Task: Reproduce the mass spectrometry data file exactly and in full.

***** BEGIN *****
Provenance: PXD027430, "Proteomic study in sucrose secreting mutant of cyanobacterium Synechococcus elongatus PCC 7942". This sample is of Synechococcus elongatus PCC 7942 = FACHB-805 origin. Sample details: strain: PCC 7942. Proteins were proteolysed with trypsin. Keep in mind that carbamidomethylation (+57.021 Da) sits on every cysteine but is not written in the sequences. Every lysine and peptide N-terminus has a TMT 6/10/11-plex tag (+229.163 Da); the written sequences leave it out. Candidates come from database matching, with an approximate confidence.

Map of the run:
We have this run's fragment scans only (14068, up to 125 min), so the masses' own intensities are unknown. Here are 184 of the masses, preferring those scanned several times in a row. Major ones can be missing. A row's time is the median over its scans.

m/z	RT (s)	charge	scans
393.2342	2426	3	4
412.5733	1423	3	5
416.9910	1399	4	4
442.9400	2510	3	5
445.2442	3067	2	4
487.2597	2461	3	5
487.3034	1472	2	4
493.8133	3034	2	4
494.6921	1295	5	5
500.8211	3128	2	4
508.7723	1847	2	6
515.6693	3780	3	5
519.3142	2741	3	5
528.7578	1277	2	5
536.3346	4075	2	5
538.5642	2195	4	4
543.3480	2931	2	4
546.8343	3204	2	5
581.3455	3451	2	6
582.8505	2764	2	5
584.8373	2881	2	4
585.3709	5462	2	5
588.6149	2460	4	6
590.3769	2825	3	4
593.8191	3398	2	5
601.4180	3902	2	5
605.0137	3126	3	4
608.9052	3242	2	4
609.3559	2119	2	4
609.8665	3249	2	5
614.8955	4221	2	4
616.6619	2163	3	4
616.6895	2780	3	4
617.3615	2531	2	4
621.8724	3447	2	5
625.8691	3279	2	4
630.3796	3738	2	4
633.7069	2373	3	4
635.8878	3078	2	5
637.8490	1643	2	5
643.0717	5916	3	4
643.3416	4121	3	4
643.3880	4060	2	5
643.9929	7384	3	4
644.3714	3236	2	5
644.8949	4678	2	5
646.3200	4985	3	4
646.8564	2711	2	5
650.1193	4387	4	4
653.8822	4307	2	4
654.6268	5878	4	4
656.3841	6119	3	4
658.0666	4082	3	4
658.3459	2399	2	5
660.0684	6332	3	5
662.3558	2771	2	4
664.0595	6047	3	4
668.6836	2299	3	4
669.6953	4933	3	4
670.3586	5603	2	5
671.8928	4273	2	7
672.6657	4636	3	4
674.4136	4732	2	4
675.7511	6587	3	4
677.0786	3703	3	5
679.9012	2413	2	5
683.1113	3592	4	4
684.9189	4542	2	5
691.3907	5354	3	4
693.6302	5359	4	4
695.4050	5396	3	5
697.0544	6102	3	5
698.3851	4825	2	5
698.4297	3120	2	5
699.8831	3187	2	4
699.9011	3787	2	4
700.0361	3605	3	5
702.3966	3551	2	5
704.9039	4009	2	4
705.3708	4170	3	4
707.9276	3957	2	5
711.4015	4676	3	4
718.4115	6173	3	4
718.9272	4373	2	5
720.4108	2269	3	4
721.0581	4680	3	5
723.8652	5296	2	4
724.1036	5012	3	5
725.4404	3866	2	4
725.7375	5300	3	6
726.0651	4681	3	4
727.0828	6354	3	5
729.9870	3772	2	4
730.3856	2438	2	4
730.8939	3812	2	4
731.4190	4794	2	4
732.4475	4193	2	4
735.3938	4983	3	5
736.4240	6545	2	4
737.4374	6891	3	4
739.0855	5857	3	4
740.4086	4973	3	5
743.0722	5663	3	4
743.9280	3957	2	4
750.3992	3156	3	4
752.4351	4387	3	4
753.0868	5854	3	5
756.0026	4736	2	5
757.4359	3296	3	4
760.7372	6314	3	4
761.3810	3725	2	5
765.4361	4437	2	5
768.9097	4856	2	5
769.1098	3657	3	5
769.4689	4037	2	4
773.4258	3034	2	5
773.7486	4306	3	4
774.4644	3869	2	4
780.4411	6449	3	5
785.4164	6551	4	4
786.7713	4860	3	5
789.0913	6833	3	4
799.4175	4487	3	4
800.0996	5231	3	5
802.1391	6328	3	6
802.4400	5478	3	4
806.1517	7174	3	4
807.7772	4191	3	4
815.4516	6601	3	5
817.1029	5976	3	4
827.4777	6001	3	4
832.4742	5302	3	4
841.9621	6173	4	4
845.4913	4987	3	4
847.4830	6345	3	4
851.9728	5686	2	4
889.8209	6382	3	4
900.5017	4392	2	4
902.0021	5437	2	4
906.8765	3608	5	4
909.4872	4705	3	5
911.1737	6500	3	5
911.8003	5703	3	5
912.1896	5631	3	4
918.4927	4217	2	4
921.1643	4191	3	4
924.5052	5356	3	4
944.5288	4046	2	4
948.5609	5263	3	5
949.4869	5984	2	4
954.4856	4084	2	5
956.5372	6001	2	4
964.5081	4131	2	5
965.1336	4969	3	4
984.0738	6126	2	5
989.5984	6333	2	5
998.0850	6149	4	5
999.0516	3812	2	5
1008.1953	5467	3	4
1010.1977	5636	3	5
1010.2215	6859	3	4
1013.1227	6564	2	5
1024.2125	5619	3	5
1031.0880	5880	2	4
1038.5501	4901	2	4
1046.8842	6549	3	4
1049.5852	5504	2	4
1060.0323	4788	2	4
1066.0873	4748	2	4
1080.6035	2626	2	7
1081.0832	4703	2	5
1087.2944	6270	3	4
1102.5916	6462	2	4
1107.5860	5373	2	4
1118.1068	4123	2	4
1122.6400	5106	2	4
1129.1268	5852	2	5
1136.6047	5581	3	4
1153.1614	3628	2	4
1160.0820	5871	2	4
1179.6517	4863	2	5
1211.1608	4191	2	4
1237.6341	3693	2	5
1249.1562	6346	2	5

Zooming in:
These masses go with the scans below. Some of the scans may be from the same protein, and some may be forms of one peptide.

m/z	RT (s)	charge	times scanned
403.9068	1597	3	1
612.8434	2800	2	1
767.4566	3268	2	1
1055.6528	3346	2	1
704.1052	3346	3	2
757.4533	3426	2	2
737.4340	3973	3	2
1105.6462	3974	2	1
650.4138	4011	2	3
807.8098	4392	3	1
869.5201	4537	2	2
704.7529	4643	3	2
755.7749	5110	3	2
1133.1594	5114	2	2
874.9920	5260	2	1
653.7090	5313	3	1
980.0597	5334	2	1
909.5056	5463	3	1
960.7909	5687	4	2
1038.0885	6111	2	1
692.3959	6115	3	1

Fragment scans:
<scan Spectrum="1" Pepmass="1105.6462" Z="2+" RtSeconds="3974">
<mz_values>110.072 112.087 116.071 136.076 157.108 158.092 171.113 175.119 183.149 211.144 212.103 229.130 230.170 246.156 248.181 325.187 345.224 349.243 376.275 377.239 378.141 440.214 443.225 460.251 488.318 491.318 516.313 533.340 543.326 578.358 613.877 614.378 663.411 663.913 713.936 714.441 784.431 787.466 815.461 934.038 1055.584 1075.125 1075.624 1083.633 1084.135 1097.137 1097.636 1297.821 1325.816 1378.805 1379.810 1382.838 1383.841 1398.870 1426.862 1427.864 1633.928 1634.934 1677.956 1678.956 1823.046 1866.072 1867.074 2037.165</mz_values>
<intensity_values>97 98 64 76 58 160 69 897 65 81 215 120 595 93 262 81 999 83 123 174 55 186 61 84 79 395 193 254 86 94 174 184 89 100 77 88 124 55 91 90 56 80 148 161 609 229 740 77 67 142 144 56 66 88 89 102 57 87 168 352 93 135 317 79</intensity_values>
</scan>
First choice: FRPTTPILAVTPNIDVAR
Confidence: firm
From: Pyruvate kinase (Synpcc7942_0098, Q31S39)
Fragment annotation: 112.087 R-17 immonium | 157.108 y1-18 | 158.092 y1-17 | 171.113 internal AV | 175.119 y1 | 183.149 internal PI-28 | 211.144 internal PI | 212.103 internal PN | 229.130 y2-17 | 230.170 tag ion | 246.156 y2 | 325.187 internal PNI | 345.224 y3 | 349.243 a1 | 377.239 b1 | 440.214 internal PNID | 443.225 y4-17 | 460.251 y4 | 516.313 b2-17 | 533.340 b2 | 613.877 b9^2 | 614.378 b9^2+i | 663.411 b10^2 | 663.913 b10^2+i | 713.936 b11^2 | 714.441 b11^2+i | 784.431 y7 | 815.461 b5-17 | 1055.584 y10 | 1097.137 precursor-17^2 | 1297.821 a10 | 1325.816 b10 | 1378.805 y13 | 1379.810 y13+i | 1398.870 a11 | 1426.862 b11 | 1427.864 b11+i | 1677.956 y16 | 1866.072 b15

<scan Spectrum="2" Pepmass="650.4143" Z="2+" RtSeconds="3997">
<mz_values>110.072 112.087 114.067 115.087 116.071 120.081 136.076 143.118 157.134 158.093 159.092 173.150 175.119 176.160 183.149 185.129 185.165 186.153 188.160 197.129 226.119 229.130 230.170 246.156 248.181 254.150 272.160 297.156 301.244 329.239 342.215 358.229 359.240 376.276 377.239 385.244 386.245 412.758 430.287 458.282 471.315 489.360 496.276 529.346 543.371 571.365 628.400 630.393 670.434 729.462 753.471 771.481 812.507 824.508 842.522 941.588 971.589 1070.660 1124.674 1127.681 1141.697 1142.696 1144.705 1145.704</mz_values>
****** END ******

Provenance: PXD027430, "Proteomic study in sucrose secreting mutant of cyanobacterium Synechococcus elongatus PCC 7942". This sample is of Synechococcus elongatus PCC 7942 = FACHB-805 origin. Sample details: strain: PCC 7942. Proteins were proteolysed with trypsin. Keep in mind that carbamidomethylation (+57.021 Da) sits on every cysteine but is not written in the sequences. Every lysine and peptide N-terminus has a TMT 6/10/11-plex tag (+229.163 Da); the written sequences leave it out. Candidates come from database matching, with an approximate confidence.

Map of the run:
We have this run's fragment scans only (14068, up to 125 min), so the masses' own intensities are unknown. Here are 184 of the masses, preferring those scanned several times in a row. Major ones can be missing. A row's time is the median over its scans.

m/z	RT (s)	charge	scans
393.2342	2426	3	4
412.5733	1423	3	5
416.9910	1399	4	4
442.9400	2510	3	5
445.2442	3067	2	4
487.2597	2461	3	5
487.3034	1472	2	4
493.8133	3034	2	4
494.6921	1295	5	5
500.8211	3128	2	4
508.7723	1847	2	6
515.6693	3780	3	5
519.3142	2741	3	5
528.7578	1277	2	5
536.3346	4075	2	5
538.5642	2195	4	4
543.3480	2931	2	4
546.8343	3204	2	5
581.3455	3451	2	6
582.8505	2764	2	5
584.8373	2881	2	4
585.3709	5462	2	5
588.6149	2460	4	6
590.3769	2825	3	4
593.8191	3398	2	5
601.4180	3902	2	5
605.0137	3126	3	4
608.9052	3242	2	4
609.3559	2119	2	4
609.8665	3249	2	5
614.8955	4221	2	4
616.6619	2163	3	4
616.6895	2780	3	4
617.3615	2531	2	4
621.8724	3447	2	5
625.8691	3279	2	4
630.3796	3738	2	4
633.7069	2373	3	4
635.8878	3078	2	5
637.8490	1643	2	5
643.0717	5916	3	4
643.3416	4121	3	4
643.3880	4060	2	5
643.9929	7384	3	4
644.3714	3236	2	5
644.8949	4678	2	5
646.3200	4985	3	4
646.8564	2711	2	5
650.1193	4387	4	4
653.8822	4307	2	4
654.6268	5878	4	4
656.3841	6119	3	4
658.0666	4082	3	4
658.3459	2399	2	5
660.0684	6332	3	5
662.3558	2771	2	4
664.0595	6047	3	4
668.6836	2299	3	4
669.6953	4933	3	4
670.3586	5603	2	5
671.8928	4273	2	7
672.6657	4636	3	4
674.4136	4732	2	4
675.7511	6587	3	4
677.0786	3703	3	5
679.9012	2413	2	5
683.1113	3592	4	4
684.9189	4542	2	5
691.3907	5354	3	4
693.6302	5359	4	4
695.4050	5396	3	5
697.0544	6102	3	5
698.3851	4825	2	5
698.4297	3120	2	5
699.8831	3187	2	4
699.9011	3787	2	4
700.0361	3605	3	5
702.3966	3551	2	5
704.9039	4009	2	4
705.3708	4170	3	4
707.9276	3957	2	5
711.4015	4676	3	4
718.4115	6173	3	4
718.9272	4373	2	5
720.4108	2269	3	4
721.0581	4680	3	5
723.8652	5296	2	4
724.1036	5012	3	5
725.4404	3866	2	4
725.7375	5300	3	6
726.0651	4681	3	4
727.0828	6354	3	5
729.9870	3772	2	4
730.3856	2438	2	4
730.8939	3812	2	4
731.4190	4794	2	4
732.4475	4193	2	4
735.3938	4983	3	5
736.4240	6545	2	4
737.4374	6891	3	4
739.0855	5857	3	4
740.4086	4973	3	5
743.0722	5663	3	4
743.9280	3957	2	4
750.3992	3156	3	4
752.4351	4387	3	4
753.0868	5854	3	5
756.0026	4736	2	5
757.4359	3296	3	4
760.7372	6314	3	4
761.3810	3725	2	5
765.4361	4437	2	5
768.9097	4856	2	5
769.1098	3657	3	5
769.4689	4037	2	4
773.4258	3034	2	5
773.7486	4306	3	4
774.4644	3869	2	4
780.4411	6449	3	5
785.4164	6551	4	4
786.7713	4860	3	5
789.0913	6833	3	4
799.4175	4487	3	4
800.0996	5231	3	5
802.1391	6328	3	6
802.4400	5478	3	4
806.1517	7174	3	4
807.7772	4191	3	4
815.4516	6601	3	5
817.1029	5976	3	4
827.4777	6001	3	4
832.4742	5302	3	4
841.9621	6173	4	4
845.4913	4987	3	4
847.4830	6345	3	4
851.9728	5686	2	4
889.8209	6382	3	4
900.5017	4392	2	4
902.0021	5437	2	4
906.8765	3608	5	4
909.4872	4705	3	5
911.1737	6500	3	5
911.8003	5703	3	5
912.1896	5631	3	4
918.4927	4217	2	4
921.1643	4191	3	4
924.5052	5356	3	4
944.5288	4046	2	4
948.5609	5263	3	5
949.4869	5984	2	4
954.4856	4084	2	5
956.5372	6001	2	4
964.5081	4131	2	5
965.1336	4969	3	4
984.0738	6126	2	5
989.5984	6333	2	5
998.0850	6149	4	5
999.0516	3812	2	5
1008.1953	5467	3	4
1010.1977	5636	3	5
1010.2215	6859	3	4
1013.1227	6564	2	5
1024.2125	5619	3	5
1031.0880	5880	2	4
1038.5501	4901	2	4
1046.8842	6549	3	4
1049.5852	5504	2	4
1060.0323	4788	2	4
1066.0873	4748	2	4
1080.6035	2626	2	7
1081.0832	4703	2	5
1087.2944	6270	3	4
1102.5916	6462	2	4
1107.5860	5373	2	4
1118.1068	4123	2	4
1122.6400	5106	2	4
1129.1268	5852	2	5
1136.6047	5581	3	4
1153.1614	3628	2	4
1160.0820	5871	2	4
1179.6517	4863	2	5
1211.1608	4191	2	4
1237.6341	3693	2	5
1249.1562	6346	2	5

Zooming in:
These masses go with the scans below. Some of the scans may be from the same protein, and some may be forms of one peptide.

m/z	RT (s)	charge	times scanned
403.9068	1597	3	1
612.8434	2800	2	1
767.4566	3268	2	1
1055.6528	3346	2	1
704.1052	3346	3	2
757.4533	3426	2	2
737.4340	3973	3	2
1105.6462	3974	2	1
650.4138	4011	2	3
807.8098	4392	3	1
869.5201	4537	2	2
704.7529	4643	3	2
755.7749	5110	3	2
1133.1594	5114	2	2
874.9920	5260	2	1
653.7090	5313	3	1
980.0597	5334	2	1
909.5056	5463	3	1
960.7909	5687	4	2
1038.0885	6111	2	1
692.3959	6115	3	1

Fragment scans:
<scan Spectrum="1" Pepmass="1105.6462" Z="2+" RtSeconds="3974">
<mz_values>110.072 112.087 116.071 136.076 157.108 158.092 171.113 175.119 183.149 211.144 212.103 229.130 230.170 246.156 248.181 325.187 345.224 349.243 376.275 377.239 378.141 440.214 443.225 460.251 488.318 491.318 516.313 533.340 543.326 578.358 613.877 614.378 663.411 663.913 713.936 714.441 784.431 787.466 815.461 934.038 1055.584 1075.125 1075.624 1083.633 1084.135 1097.137 1097.636 1297.821 1325.816 1378.805 1379.810 1382.838 1383.841 1398.870 1426.862 1427.864 1633.928 1634.934 1677.956 1678.956 1823.046 1866.072 1867.074 2037.165</mz_values>
<intensity_values>97 98 64 76 58 160 69 897 65 81 215 120 595 93 262 81 999 83 123 174 55 186 61 84 79 395 193 254 86 94 174 184 89 100 77 88 124 55 91 90 56 80 148 161 609 229 740 77 67 142 144 56 66 88 89 102 57 87 168 352 93 135 317 79</intensity_values>
</scan>
First choice: FRPTTPILAVTPNIDVAR
Confidence: firm
From: Pyruvate kinase (Synpcc7942_0098, Q31S39)
Fragment annotation: 112.087 R-17 immonium | 157.108 y1-18 | 158.092 y1-17 | 171.113 internal AV | 175.119 y1 | 183.149 internal PI-28 | 211.144 internal PI | 212.103 internal PN | 229.130 y2-17 | 230.170 tag ion | 246.156 y2 | 325.187 internal PNI | 345.224 y3 | 349.243 a1 | 377.239 b1 | 440.214 internal PNID | 443.225 y4-17 | 460.251 y4 | 516.313 b2-17 | 533.340 b2 | 613.877 b9^2 | 614.378 b9^2+i | 663.411 b10^2 | 663.913 b10^2+i | 713.936 b11^2 | 714.441 b11^2+i | 784.431 y7 | 815.461 b5-17 | 1055.584 y10 | 1097.137 precursor-17^2 | 1297.821 a10 | 1325.816 b10 | 1378.805 y13 | 1379.810 y13+i | 1398.870 a11 | 1426.862 b11 | 1427.864 b11+i | 1677.956 y16 | 1866.072 b15

<scan Spectrum="2" Pepmass="650.4143" Z="2+" RtSeconds="3997">
<mz_values>110.072 112.087 114.067 115.087 116.071 120.081 136.076 143.118 157.134 158.093 159.092 173.150 175.119 176.160 183.149 185.129 185.165 186.153 188.160 197.129 226.119 229.130 230.170 246.156 248.181 254.150 272.160 297.156 301.244 329.239 342.215 358.229 359.240 376.276 377.239 385.244 386.245 412.758 430.287 458.282 471.315 489.360 496.276 529.346 543.371 571.365 628.400 630.393 670.434 729.462 753.471 771.481 812.507 824.508 842.522 941.588 971.589 1070.660 1124.674 1127.681 1141.697 1142.696 1144.705 1145.704</mz_values>